Alaska: An Ice Day for a Hike

The Ins and Outs of Wrangell-St. Elias National Park and Preserve

When I decided to go to Wrangell-St. Elias National Park and Preserve, my first thought was "road trip!" The 300-mile drive from Anchorage will take a day, but it's a great opportunity to see a spectacular swath of Alaska's interior, from the Chugach Range and the Matanuska Glacier, visible from the Glennallen Highway, to Mount Wrangell, a live volcano inside the park itself. No McDonald's; instead you can chomp a burger at historic roadhouses like the Copper Center Lodge, which was founded in 1897.

The park's new visitor-center in Copper Center offers information on natural history and recreation (nps.gov/wstl), and a view of the Copper River and the Wrangells. Down the road, the scruffy outpost of Chitina is the last chance to stock up on Doritos and gasoline for the 60-mile drive down McCarthy Road. This one-lane gravel track was formerly the right of way for the rail line to the Kennecott mine, completed in 1911. Just after Chitina, check out the people fishing for salmon by the Copper River bridge-native Alaskans use fish wheels upstream, while good ol' boys are wading with dip nets downstream.

The road is in much better shape than in years past, but check your car's spare tire before you head out to make sure it's in working order; you're on your own as far as car repairs go. The Kuskulana River bridge offers the biggest thrill en route-its narrow trestle spans a 238-foot gorge. Stop at the far side and walk back across for an extra shiver. If that's not spooky enough, talk to a longtime McCarthy resident like McCarthy Air's Gary Green, who can tell you what it was like driving the bridge back in the 1970s, when there were no guardrails and some of the railroad ties were missing.

Capitalism is thriving at the end of the road. Parking ranges from $10 a day, right next to the footbridge across the Kennicott River, to free, a halfmile back. You can walk into town, rent a mountain bike at the Glacier View campground, or call your lodgings for a van pickup on the far side of the bridge.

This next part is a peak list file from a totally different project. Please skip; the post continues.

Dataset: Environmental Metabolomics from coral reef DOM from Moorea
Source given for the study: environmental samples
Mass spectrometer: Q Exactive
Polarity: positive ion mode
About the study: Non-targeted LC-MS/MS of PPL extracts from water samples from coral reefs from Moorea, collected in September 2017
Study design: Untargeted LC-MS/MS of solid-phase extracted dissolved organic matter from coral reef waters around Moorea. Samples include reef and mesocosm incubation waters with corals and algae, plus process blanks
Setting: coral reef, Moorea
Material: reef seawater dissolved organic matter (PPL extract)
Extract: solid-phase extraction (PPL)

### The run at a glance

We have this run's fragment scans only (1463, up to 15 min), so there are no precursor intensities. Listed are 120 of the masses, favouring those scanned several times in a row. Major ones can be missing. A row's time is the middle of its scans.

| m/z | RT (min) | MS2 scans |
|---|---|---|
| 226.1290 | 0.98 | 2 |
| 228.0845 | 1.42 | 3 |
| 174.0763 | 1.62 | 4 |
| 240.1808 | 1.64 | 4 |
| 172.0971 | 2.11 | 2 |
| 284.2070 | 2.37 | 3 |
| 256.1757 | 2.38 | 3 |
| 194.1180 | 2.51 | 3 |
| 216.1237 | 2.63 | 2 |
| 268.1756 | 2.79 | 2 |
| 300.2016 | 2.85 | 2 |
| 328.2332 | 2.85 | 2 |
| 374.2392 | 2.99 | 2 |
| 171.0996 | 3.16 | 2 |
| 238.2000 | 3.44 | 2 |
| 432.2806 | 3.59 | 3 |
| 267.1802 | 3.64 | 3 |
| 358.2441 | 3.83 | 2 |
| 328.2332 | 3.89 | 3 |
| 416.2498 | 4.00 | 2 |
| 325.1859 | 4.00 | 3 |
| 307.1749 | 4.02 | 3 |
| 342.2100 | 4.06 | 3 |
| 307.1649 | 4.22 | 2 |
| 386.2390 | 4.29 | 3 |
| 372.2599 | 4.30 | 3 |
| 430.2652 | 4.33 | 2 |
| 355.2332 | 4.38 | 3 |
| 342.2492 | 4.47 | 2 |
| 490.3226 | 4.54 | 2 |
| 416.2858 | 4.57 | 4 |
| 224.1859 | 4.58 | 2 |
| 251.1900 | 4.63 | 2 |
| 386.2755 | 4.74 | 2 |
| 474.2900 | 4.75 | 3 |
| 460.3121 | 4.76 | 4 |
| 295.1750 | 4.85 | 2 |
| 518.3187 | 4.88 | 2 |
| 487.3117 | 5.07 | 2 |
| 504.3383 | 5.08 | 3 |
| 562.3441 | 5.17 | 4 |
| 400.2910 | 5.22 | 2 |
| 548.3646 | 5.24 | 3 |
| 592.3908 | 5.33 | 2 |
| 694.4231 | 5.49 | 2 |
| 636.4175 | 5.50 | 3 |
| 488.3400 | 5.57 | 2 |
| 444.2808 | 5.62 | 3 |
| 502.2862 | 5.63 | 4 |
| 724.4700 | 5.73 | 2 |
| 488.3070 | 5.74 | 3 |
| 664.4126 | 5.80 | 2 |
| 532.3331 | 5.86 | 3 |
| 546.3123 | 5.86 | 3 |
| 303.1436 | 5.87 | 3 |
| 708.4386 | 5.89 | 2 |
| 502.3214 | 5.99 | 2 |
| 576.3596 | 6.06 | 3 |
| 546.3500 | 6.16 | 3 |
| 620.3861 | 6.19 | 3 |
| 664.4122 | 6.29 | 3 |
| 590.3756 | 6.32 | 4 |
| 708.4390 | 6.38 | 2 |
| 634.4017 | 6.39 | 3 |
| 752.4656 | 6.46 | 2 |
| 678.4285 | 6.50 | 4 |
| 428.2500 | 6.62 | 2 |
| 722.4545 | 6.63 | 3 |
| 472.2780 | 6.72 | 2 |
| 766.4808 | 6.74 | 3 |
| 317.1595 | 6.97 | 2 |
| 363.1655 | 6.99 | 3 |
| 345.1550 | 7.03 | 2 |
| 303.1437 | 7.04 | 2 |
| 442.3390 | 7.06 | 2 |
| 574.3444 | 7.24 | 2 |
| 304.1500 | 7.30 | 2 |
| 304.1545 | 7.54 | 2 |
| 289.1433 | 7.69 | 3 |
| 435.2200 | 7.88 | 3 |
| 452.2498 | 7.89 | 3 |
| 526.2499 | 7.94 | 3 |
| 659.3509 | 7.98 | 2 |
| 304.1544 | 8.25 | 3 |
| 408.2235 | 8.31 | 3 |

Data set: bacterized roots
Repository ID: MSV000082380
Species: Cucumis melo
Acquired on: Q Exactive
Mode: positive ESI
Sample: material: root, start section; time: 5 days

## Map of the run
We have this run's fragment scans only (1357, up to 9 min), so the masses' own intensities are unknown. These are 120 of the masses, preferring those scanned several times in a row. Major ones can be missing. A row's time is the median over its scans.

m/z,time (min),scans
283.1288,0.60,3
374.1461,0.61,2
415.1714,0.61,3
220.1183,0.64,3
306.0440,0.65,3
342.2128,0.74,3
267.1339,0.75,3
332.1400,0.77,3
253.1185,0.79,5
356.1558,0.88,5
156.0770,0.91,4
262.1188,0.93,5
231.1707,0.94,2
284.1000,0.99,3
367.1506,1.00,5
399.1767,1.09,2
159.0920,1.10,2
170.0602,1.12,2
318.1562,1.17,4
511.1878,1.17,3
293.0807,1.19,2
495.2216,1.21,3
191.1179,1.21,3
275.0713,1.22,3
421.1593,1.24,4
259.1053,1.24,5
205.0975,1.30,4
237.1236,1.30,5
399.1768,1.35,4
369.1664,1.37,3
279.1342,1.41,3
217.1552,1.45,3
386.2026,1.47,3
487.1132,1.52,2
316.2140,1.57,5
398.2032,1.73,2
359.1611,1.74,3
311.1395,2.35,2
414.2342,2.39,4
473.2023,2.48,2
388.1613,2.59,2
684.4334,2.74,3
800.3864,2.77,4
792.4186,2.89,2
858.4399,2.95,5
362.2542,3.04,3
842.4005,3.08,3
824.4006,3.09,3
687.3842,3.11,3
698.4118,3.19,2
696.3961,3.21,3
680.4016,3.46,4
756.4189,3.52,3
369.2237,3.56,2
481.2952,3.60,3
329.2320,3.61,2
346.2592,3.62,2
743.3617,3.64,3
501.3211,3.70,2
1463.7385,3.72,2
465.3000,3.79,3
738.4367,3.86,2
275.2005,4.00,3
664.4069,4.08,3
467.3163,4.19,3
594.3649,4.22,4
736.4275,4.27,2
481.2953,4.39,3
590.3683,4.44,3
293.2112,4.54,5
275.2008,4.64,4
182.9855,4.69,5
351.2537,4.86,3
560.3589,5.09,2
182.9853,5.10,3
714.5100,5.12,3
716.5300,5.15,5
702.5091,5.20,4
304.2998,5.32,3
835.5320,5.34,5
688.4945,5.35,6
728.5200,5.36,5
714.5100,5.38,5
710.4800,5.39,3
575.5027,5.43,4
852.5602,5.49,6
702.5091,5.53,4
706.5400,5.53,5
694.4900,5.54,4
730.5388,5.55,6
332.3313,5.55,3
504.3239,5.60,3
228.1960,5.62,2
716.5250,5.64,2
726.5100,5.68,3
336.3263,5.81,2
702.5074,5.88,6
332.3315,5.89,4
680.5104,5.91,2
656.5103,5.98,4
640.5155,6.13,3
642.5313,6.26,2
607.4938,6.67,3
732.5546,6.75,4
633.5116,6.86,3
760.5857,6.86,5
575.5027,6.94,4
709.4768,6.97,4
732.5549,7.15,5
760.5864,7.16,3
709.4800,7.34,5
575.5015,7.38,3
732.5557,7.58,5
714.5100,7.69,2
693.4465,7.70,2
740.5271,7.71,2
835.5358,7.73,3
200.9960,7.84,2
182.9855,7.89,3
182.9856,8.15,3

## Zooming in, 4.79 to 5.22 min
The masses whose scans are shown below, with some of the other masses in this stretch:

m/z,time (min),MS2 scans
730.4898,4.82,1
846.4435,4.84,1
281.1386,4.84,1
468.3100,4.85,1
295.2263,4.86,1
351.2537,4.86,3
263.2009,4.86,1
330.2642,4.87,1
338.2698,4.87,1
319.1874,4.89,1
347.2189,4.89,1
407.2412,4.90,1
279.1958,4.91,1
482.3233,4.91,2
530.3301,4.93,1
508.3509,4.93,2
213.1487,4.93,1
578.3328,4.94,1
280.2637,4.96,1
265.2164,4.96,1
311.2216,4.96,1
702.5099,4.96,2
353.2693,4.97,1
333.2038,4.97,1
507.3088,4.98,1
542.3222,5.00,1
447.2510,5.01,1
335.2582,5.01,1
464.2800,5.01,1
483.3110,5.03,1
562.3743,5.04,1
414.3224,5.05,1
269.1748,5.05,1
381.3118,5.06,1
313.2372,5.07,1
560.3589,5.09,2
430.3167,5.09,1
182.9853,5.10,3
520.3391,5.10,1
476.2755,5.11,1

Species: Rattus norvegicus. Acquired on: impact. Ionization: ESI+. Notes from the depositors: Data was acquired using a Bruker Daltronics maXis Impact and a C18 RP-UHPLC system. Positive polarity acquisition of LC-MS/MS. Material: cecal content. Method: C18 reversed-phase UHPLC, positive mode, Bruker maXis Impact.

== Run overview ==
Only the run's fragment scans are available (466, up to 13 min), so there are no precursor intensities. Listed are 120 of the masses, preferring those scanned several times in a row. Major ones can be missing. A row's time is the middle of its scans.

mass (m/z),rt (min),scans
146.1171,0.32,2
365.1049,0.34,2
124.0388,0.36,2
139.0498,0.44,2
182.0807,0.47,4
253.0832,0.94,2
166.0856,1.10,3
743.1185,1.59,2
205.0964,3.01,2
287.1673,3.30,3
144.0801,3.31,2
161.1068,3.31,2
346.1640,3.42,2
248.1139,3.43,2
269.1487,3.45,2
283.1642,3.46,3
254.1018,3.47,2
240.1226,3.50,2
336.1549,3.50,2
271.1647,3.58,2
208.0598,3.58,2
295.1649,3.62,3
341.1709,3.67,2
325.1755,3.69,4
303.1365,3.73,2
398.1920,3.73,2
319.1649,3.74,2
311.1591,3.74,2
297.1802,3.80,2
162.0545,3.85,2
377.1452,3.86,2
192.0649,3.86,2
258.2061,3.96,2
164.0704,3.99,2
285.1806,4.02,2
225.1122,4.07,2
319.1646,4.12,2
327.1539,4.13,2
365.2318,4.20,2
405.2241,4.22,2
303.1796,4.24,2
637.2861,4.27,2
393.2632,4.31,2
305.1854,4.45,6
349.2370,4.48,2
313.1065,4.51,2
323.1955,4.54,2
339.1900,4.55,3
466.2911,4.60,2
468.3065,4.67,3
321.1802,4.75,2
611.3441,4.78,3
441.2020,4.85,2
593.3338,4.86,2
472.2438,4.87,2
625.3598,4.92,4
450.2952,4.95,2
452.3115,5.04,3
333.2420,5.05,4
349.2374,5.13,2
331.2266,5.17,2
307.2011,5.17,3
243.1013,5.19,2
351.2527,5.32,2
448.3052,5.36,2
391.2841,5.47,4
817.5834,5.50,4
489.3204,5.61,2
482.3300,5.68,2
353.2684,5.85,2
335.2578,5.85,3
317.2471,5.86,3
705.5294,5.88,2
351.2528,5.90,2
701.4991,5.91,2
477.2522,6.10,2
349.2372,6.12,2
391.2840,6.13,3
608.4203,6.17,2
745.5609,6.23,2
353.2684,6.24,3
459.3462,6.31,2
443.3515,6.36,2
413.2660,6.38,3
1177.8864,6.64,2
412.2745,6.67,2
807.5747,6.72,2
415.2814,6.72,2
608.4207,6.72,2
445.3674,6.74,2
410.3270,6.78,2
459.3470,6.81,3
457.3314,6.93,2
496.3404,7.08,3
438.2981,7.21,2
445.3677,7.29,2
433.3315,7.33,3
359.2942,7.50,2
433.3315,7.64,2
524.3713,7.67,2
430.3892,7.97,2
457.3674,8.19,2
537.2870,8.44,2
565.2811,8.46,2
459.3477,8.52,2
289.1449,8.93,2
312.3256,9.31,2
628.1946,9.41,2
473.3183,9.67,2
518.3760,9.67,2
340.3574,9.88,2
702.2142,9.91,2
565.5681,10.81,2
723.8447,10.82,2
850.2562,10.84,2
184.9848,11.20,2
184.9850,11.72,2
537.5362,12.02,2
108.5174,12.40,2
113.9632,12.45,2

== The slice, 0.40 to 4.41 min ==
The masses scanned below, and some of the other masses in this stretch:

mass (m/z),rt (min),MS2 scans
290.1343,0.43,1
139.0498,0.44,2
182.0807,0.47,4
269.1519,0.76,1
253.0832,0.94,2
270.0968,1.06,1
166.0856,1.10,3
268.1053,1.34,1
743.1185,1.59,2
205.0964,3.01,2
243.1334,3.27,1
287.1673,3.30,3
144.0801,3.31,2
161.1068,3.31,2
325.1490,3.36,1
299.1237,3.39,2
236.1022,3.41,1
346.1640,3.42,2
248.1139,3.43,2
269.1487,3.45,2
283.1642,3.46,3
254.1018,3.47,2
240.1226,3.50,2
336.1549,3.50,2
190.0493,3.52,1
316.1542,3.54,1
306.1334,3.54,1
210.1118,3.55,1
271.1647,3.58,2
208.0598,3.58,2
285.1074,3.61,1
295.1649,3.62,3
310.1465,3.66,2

Accommodations are surprisingly cushy, considering that this is the Alaskan bush. The two big players are McCarthy Lodge, which offers private rooms with shared baths in a historic 1916 building, as well as a backpackers' hostel. The lodge's bar serves light meals like Alaskan Amber battered halibut ($14), and the restaurant features unusual main courses like orencini, a Sicilian specialty of fried risotto balls with a meat ragu ($14). Prices are a bargain for the locale; draft microbrews are $4. Five miles up the hill in the Kennecott company town, the Kennicott Glacier Lodgeoffers rooms with shared bath and a spectacular view of the Kennicott and Root glaciers below. Chow is great here, too, with noshes like fresh Copper River salmon with sun-dried tomato pesto and pasta rags, and chai creme brulee for dessert.

But you didn't come here for the creme brulee. A flight-seeing trip would be a frill in most other destinations but is almost essential here for getting a sense of the vast wilderness that surrounds McCarthy. Pick either Gary Green's McCarthy Air Service, or Kelly and Natalie Bay's Wrangell Mountain Air; both have been flying these mountains for decades. Wrangell Mountain Air also offers daily flights from Chitina to McCarthy for people who don't have the time or the patience to drive the road.

Terrific hikes abound. Many of the more popular ones, like Skolai Pass, require being dropped off by a bush plane. It's easier and cheaper to start off by hiking the trails around McCarthy and Kennecott, including the Root Glacier and Bonanza Mine trails. Kennicott Wilderness GuidesSt. Elias Alpine Guidesoffer half- and full-day glacier explorations, as well as overnights on the glacier and fly-in backpacking. St. Elias also offers tours inside the Kennecott mine's buildings, which can be explored only in a group tour. Both firms have offices on Kennecott's main street.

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